Consort Ruji – The theft of the King’s military seal




consort ruji
Ruji as portrayed in Legend of the Military Seal (Screenshot/Fair Use)

Consort Ruji has captured the hearts of China for many centuries. She has been praised for being a hero and saving the Zhao state from the powerful Qin state. She saved them by stealing the military seal from her husband, King Anli of Wei. Stealing the King’s military seal was an act of high treason. However, Consort Ruji thought the consequences were worth the risk in order to save the Zhao people.

Consort Ruji was born around 276 B.C.E.[1] Her early life is unknown. She became a concubine of King Anli of Wei, who ruled from 276-244 B.C.E.[2] She was the King’s favourite, and this special position helped save the Zhao state from falling into the Qin state’s hands.

During Consort Ruji’s lifetime, Qin was the most powerful state in China. It had a goal to conquer its neighbours: Wei, Han, Zhao, Chu, Qi, and Yan.[3] When the Qin army invaded a state, the state would often request help from one of its neighbours. Wei and Zhao were allies through a marriage alliance.[4]  The Prince of Pingyuan, the younger brother of the King of Zhao, was married to King Anli’s sister.[5]

Therefore, in 258 B.C.E., the Qin state invaded the Zhao kingdom. They attacked Handan, the capital city.[6] The Princess of Pingyuan wrote letters to her brothers, King Anli and the Prince of Xinling, requesting Wei to come to Zhao’s aid.[7] King Anli immediately sent his troops under the leadership of General Jin Bi to aid Zhao. However, Qin threatened Wei that if they aided Zhao, then they too would be invaded.[8] This threat frightened King Anli, and he told General Jin Bi not to act until he gave further instructions to do so.[9] Thus, the Wei army waited while Handan grew dire. Both the Prince and Princess of Pingyuan and the Prince of Xinling asked King Anli to help, but the King did nothing.[10]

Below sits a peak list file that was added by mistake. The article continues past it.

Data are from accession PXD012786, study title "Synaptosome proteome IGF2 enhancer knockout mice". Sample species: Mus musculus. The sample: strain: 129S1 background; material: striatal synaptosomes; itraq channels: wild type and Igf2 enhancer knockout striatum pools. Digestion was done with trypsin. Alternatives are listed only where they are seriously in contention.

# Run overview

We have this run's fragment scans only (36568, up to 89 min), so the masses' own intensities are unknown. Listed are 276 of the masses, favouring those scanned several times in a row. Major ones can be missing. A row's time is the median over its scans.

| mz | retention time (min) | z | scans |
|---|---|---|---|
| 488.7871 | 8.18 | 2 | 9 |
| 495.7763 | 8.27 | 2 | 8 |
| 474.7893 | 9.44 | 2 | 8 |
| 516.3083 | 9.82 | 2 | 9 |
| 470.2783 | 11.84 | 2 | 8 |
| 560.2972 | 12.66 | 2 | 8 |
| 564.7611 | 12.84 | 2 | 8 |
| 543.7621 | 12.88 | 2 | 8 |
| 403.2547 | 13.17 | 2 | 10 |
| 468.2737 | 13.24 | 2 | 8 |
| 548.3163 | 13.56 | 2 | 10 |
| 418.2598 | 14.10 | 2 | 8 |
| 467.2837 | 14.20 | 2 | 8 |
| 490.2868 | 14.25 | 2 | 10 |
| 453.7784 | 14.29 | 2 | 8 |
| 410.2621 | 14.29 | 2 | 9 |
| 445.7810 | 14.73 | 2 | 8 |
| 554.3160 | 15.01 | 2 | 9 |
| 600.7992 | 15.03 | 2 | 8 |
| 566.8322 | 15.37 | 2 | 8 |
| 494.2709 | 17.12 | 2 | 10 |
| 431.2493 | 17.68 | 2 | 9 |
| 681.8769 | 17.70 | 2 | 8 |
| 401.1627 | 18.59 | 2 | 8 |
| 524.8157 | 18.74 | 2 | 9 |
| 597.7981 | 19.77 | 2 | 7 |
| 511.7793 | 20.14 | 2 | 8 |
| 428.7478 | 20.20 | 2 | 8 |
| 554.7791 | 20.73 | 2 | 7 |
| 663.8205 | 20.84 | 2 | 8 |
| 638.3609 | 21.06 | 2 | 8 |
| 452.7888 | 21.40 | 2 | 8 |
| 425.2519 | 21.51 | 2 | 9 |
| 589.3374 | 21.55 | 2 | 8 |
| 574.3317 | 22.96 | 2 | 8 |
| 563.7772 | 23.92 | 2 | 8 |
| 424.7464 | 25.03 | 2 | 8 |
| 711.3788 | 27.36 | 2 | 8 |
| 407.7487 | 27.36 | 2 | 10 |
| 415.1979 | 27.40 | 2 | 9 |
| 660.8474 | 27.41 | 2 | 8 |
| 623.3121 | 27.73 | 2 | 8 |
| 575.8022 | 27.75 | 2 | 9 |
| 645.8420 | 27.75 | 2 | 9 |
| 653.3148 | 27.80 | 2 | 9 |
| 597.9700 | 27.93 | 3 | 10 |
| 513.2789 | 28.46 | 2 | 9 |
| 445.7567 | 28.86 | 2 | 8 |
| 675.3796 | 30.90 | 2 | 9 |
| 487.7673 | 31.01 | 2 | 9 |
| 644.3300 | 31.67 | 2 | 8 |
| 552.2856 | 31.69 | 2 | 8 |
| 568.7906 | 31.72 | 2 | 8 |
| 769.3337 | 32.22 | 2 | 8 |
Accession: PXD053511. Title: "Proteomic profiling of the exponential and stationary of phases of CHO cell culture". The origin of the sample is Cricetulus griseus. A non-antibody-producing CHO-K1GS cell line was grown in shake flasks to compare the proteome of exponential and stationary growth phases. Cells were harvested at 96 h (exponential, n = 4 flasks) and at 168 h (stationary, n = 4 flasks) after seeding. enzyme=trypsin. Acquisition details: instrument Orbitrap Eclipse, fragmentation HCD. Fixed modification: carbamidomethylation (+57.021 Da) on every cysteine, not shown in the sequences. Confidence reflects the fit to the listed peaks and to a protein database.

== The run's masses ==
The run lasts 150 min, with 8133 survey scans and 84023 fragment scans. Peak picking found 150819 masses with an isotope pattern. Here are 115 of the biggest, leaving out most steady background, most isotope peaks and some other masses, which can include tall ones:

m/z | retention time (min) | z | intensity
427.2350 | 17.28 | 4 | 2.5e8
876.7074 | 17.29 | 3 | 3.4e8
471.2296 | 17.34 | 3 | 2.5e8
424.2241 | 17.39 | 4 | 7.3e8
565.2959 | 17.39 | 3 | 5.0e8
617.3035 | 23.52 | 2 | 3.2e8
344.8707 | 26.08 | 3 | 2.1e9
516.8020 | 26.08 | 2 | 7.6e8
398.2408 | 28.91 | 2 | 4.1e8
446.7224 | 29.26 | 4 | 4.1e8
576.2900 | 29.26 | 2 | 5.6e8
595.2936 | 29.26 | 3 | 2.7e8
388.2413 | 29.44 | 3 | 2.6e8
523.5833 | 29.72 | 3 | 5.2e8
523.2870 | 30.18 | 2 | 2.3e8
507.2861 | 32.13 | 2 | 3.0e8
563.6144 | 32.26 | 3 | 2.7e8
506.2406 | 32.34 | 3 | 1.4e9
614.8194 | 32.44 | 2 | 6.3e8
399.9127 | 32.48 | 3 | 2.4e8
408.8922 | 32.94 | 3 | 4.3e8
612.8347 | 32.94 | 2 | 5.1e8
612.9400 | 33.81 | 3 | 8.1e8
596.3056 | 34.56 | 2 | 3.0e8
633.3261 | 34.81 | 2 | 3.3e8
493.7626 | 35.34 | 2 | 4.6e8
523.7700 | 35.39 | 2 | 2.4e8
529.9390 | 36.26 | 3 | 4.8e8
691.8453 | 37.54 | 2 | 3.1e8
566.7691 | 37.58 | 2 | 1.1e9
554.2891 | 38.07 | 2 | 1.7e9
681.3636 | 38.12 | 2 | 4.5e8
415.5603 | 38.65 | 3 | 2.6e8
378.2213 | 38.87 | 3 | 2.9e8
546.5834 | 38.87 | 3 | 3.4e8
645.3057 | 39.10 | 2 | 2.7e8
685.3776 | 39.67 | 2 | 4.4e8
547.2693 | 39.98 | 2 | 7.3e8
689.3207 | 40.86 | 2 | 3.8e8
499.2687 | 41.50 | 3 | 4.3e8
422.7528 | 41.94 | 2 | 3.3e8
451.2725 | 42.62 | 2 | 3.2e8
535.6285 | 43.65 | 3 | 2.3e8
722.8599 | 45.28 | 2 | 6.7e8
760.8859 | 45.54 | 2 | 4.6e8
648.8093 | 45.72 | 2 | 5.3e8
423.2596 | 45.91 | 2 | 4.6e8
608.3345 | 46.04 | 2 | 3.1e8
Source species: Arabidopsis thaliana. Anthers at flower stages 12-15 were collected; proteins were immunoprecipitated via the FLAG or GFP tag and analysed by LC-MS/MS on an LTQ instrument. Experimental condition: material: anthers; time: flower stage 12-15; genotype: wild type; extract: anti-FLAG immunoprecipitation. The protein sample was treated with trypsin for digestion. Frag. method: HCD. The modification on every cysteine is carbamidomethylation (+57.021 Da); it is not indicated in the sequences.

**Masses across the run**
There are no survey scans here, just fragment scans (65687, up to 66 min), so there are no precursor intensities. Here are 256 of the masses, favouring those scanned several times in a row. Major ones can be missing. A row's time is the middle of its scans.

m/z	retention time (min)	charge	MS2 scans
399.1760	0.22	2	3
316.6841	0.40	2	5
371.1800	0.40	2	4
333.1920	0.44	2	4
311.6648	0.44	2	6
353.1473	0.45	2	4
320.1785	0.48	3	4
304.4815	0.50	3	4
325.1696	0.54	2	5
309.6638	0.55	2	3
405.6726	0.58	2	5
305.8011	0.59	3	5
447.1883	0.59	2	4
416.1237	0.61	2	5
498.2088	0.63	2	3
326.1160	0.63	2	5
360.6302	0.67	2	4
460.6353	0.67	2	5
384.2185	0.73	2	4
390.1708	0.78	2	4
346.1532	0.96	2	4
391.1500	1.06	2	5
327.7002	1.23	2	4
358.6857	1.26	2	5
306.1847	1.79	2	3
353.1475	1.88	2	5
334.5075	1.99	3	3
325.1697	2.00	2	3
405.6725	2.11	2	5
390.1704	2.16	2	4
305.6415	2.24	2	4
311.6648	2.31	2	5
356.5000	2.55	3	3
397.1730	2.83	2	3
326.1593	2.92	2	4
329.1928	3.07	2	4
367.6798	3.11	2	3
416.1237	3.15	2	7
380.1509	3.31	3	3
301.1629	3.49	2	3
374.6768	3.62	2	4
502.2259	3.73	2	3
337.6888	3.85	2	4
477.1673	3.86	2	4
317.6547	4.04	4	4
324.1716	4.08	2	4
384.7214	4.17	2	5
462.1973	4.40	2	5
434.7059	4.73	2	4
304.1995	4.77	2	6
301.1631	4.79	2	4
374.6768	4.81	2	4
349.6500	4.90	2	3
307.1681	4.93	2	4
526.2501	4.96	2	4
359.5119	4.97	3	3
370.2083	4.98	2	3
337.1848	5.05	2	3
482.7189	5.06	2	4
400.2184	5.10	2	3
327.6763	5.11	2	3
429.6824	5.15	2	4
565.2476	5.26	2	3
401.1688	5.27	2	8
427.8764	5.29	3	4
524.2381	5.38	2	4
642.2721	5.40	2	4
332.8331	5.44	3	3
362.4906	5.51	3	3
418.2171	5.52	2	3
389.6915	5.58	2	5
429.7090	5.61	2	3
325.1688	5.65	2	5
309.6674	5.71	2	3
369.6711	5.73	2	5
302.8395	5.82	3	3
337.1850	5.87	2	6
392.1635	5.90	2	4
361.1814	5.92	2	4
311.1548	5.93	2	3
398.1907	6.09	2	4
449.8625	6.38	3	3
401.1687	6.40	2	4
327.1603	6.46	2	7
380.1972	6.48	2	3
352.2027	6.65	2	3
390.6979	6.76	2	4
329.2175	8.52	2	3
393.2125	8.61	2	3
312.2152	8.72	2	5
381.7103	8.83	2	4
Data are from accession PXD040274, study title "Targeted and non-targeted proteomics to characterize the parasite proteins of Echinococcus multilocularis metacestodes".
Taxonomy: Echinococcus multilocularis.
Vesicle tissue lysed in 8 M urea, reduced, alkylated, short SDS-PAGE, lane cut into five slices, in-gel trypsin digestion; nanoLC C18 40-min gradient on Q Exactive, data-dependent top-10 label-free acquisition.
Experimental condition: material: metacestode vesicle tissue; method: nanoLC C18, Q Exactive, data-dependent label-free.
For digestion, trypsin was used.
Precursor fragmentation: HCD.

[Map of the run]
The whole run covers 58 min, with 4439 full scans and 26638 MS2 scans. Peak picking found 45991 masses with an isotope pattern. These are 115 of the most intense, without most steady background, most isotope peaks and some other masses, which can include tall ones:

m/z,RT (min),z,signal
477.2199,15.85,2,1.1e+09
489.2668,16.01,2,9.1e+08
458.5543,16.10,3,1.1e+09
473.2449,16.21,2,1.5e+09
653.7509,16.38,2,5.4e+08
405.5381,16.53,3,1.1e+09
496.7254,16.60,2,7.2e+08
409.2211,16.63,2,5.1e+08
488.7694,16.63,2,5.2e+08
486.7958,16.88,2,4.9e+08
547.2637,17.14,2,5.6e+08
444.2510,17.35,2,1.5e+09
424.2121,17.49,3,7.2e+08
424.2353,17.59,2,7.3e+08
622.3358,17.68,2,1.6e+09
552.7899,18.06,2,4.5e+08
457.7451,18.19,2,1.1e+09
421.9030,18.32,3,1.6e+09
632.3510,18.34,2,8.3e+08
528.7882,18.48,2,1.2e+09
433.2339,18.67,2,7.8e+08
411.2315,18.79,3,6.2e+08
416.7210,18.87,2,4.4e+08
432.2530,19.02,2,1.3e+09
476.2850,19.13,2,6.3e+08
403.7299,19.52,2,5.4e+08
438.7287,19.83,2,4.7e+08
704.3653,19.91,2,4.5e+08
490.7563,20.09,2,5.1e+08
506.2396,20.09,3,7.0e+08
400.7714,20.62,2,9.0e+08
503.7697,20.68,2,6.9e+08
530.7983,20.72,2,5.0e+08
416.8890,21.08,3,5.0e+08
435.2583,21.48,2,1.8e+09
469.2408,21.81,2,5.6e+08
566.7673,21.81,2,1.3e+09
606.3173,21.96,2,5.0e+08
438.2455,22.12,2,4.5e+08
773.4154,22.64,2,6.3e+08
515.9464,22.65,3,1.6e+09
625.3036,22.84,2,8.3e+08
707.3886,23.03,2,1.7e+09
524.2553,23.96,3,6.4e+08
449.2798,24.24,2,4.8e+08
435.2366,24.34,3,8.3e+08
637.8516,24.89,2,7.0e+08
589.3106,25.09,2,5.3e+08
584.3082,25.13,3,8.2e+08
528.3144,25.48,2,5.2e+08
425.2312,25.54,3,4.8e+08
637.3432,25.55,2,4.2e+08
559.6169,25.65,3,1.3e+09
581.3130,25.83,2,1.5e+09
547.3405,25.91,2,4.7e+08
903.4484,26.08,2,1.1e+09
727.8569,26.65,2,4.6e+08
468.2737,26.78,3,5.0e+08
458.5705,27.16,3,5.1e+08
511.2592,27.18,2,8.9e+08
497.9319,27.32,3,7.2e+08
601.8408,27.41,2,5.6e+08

It was not until one of the Prince of Xinling’s advisors suggested to get Consort Ruji to go into King Anli’s bedchamber, where he kept all his military and state documents, to steal his military talisman.[11] Consort Ruji was indebted to the Prince of Xinling. When her father was killed, the Prince of Xinling killed her father’s murderer.[12] Consort Ruji did not hesitate to repay the Prince of Xinling. During one of her visits, she stole his military talisman and gave it to the Prince of Xinling.[13] As soon as it was in his hands, he immediately went to General Jin Bi and showed him the talisman. He told General Jin Bi that the King put him in charge of the army.[14] When General Jin Bi saw the talisman, he refused to believe it was the King’s orders.[15] However, the Prince of Xinling had the general killed immediately.[16] The Prince of Xinling took control of the army and saved Zhao.[17] 

The King of Wei was mad at his brother’s deception, and the Prince of Xinling was forced to remain at Zhao for many years.[18] Consort Ruji’s fate remains unknown, for after the role she played in the important event, she is no longer mentioned in historical records.[19] However, her memory has not been forgotten. She is the subject of the popular play “The Military Credential” by Guo Moruo, where she is depicted as a woman of immense courage.[20] She is also the main subject in the popular China television series, The Legend of the Military Seal, where she is portrayed by the famous Yang Mi. However, her courageous, and possibly fatal treasonous act, saved a valued ally of the state of Wei and repaid a debt Consort Ruji owed to the leader who killed her father’s murderer.

Sources:

Eno, R. (2010).  1.7. Spring and Autumn China (771-453). Indiana University, PDF.

Fanzhong, Y. (2015). Notable Women of China: Shang Dynasty to the Early Twentieth Century (B. B. Peterson, Ed.; Z. Zhongliang, Trans.). London: Routledge.

Lee, L.(2015). Biographical Dictionary of Chinese Women: Antiquity Through Sui, 1600 B.C.E. – 618 C.E (L. X. H. Lee, Ed.; A. D. Stefanowska, Ed.; S. Wiles, Ed.). NY: Routledge.


[1] Lee, p. 69

[2] Lee, p.69

[3] Eno, p. 2

[4] Lee, p. 69

[5] Lee, p. 69

[6] Fanzhong, p. 34

[7] Lee, p. 69

[8] Lee, p. 69

[9] Fanzhong, p. 34

[10] Lee, p. 69

[11] Lee, p. 69

[12] Fanzhong, p. 35

[13] Lee, p. 70

[14] Lee, p. 70

[15] Lee, p. 70

[16] Fanzhong, p. 35

[17] Fanzhong, p. 35

[18] Lee, p. 70

[19] Lee, p. 70

[20] Fanzhong, p. 36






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